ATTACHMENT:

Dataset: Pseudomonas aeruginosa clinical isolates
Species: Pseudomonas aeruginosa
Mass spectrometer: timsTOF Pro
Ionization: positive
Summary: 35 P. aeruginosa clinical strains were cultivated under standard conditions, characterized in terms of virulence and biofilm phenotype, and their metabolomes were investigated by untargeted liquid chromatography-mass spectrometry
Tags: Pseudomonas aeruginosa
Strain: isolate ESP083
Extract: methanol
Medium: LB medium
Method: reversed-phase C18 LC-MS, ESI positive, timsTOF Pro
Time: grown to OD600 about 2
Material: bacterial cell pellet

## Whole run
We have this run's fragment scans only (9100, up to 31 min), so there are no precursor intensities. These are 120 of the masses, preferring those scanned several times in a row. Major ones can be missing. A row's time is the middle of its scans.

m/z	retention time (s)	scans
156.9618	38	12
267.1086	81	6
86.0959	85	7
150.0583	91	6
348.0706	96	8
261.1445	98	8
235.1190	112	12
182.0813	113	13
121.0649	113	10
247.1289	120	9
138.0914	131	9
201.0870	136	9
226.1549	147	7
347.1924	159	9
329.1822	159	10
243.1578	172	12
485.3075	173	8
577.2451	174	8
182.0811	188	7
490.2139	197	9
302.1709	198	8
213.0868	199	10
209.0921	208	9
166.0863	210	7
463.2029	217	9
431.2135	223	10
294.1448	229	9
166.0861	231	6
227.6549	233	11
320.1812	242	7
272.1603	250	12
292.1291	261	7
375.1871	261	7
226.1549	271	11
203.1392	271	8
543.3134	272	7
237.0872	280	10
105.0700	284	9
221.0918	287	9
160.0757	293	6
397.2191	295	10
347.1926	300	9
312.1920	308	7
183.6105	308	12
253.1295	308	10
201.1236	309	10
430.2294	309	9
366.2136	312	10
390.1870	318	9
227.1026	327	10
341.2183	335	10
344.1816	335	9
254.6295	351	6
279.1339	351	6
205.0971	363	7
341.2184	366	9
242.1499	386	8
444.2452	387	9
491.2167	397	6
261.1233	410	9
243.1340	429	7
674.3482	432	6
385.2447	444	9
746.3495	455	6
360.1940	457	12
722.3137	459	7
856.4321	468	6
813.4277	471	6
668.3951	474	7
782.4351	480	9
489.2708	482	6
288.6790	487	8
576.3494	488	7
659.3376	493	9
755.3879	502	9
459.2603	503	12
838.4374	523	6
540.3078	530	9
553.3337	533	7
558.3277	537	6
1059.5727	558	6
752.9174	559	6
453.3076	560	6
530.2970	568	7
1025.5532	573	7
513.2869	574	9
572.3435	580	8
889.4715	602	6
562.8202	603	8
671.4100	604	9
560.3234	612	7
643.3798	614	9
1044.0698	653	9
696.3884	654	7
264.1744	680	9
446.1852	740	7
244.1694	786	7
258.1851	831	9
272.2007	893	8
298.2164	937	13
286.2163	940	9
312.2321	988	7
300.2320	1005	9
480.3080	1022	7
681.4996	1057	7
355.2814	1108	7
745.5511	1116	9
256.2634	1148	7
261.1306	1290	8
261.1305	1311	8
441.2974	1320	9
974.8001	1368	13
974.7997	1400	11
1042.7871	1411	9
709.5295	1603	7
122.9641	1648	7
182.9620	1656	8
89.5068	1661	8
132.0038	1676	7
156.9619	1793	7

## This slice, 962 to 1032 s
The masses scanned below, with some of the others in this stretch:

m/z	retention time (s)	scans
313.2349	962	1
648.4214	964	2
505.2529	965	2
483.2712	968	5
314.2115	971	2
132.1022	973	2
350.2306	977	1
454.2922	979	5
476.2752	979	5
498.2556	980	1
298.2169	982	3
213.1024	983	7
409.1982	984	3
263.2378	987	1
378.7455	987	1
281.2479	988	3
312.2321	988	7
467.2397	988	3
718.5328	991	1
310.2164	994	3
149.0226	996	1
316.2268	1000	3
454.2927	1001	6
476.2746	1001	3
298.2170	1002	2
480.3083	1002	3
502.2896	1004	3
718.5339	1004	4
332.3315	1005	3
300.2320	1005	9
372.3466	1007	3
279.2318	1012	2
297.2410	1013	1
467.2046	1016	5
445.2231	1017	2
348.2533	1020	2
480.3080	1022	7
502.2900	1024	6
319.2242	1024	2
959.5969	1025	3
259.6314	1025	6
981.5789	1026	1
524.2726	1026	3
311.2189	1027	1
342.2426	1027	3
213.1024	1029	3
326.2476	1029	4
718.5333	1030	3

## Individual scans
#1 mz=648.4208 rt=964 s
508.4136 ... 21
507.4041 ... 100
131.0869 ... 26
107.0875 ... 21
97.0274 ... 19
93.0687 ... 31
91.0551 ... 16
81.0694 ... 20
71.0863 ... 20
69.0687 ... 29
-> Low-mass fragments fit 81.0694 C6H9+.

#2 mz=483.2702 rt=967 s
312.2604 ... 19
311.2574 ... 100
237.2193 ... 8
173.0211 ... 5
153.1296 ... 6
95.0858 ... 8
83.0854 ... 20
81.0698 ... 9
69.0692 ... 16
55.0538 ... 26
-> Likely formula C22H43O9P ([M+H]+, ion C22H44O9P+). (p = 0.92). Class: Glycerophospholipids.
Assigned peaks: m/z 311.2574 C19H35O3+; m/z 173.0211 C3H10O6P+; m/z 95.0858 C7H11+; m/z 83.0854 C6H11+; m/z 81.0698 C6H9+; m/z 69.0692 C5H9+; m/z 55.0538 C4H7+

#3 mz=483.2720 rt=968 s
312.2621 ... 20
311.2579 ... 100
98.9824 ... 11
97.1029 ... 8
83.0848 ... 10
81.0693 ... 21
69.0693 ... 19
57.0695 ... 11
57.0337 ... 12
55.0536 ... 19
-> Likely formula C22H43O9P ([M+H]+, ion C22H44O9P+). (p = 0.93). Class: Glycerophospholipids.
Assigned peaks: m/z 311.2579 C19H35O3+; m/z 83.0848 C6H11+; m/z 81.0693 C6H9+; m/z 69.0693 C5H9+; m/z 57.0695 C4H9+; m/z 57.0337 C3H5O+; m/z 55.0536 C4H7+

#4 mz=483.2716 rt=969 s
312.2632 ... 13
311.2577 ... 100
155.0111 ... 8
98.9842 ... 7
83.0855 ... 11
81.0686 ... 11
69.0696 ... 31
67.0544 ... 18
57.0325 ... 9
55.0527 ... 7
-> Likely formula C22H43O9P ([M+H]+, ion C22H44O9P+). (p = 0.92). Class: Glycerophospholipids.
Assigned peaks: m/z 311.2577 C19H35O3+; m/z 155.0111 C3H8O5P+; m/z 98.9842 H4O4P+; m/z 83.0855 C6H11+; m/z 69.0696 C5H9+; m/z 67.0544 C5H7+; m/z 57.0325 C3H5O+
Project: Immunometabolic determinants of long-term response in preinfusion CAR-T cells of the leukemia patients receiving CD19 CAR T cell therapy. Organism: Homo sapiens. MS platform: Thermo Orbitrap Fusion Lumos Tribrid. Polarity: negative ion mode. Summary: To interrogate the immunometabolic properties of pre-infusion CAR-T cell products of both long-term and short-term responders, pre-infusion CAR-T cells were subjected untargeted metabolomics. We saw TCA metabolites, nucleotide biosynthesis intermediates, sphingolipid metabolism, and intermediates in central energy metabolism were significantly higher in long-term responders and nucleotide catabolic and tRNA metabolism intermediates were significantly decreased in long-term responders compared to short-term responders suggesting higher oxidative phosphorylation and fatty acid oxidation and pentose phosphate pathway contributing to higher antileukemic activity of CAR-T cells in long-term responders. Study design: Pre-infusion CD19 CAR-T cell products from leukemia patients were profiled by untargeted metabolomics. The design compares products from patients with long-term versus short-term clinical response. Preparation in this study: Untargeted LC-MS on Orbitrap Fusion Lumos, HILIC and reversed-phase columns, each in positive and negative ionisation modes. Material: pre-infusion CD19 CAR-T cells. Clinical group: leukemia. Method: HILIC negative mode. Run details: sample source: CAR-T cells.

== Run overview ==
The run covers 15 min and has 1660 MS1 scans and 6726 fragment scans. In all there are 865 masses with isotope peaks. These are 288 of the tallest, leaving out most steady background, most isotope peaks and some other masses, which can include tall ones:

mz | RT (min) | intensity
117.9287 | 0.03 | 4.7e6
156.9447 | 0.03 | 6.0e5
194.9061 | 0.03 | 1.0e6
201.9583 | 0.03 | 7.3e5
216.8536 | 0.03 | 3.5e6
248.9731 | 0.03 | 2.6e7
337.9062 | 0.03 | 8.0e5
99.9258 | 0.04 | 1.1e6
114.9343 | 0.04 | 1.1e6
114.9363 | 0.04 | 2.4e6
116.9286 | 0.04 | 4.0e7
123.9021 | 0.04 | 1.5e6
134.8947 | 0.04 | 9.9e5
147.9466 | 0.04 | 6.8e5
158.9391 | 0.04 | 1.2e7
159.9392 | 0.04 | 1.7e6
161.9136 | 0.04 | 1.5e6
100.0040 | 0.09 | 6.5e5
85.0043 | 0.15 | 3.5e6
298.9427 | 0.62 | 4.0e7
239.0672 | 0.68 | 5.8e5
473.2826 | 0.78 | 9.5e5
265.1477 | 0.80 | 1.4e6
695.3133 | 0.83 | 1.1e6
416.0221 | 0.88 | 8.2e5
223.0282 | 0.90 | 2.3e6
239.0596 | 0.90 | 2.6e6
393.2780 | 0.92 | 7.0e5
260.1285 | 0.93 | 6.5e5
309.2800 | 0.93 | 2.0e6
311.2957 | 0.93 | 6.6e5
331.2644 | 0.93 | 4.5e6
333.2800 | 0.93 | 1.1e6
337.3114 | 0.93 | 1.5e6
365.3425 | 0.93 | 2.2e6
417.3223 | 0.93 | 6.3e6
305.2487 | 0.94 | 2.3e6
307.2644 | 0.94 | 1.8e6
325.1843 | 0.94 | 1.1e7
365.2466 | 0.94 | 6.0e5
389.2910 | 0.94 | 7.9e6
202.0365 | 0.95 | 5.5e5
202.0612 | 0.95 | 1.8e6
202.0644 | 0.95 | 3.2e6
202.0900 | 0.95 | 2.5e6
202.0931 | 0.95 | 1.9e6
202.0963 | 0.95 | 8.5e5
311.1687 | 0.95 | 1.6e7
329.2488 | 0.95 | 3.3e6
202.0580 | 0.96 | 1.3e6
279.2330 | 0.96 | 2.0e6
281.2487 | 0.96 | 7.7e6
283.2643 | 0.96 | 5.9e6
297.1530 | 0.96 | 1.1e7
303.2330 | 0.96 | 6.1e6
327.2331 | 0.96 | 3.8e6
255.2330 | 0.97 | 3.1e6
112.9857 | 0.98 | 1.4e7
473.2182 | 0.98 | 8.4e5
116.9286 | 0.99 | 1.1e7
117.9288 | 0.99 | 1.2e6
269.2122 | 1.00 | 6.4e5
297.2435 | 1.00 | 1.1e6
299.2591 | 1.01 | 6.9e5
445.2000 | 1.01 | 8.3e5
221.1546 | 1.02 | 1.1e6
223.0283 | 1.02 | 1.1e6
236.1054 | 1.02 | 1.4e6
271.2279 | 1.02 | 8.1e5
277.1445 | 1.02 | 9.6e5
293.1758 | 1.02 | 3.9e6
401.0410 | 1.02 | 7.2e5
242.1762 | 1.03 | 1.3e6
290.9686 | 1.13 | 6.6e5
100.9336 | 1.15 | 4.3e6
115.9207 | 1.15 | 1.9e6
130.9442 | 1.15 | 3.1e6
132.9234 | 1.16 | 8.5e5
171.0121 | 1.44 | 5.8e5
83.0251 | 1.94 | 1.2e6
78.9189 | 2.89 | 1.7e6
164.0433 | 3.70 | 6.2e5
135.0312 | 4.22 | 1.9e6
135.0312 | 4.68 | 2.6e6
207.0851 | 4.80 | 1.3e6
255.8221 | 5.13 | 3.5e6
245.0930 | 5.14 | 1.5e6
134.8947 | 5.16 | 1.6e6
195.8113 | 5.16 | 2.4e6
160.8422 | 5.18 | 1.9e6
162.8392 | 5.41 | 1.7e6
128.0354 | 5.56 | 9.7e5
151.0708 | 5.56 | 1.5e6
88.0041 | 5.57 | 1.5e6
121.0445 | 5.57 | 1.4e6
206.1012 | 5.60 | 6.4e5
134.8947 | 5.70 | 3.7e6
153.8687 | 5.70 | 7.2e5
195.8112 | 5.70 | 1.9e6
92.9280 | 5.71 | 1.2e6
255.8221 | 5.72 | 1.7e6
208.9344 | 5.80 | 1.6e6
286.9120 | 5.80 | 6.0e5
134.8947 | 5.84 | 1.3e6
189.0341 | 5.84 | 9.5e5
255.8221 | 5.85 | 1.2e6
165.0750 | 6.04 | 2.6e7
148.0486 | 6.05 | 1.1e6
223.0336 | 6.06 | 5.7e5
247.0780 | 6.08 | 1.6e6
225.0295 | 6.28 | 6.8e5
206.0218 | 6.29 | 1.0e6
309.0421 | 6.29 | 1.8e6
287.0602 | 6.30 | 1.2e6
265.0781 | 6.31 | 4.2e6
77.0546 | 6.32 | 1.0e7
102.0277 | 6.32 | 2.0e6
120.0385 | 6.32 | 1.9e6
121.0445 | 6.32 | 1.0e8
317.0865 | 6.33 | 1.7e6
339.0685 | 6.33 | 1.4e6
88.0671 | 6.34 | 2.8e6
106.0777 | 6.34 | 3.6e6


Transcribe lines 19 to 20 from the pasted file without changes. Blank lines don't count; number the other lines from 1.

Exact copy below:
150.0583	91	6
348.0706	96	8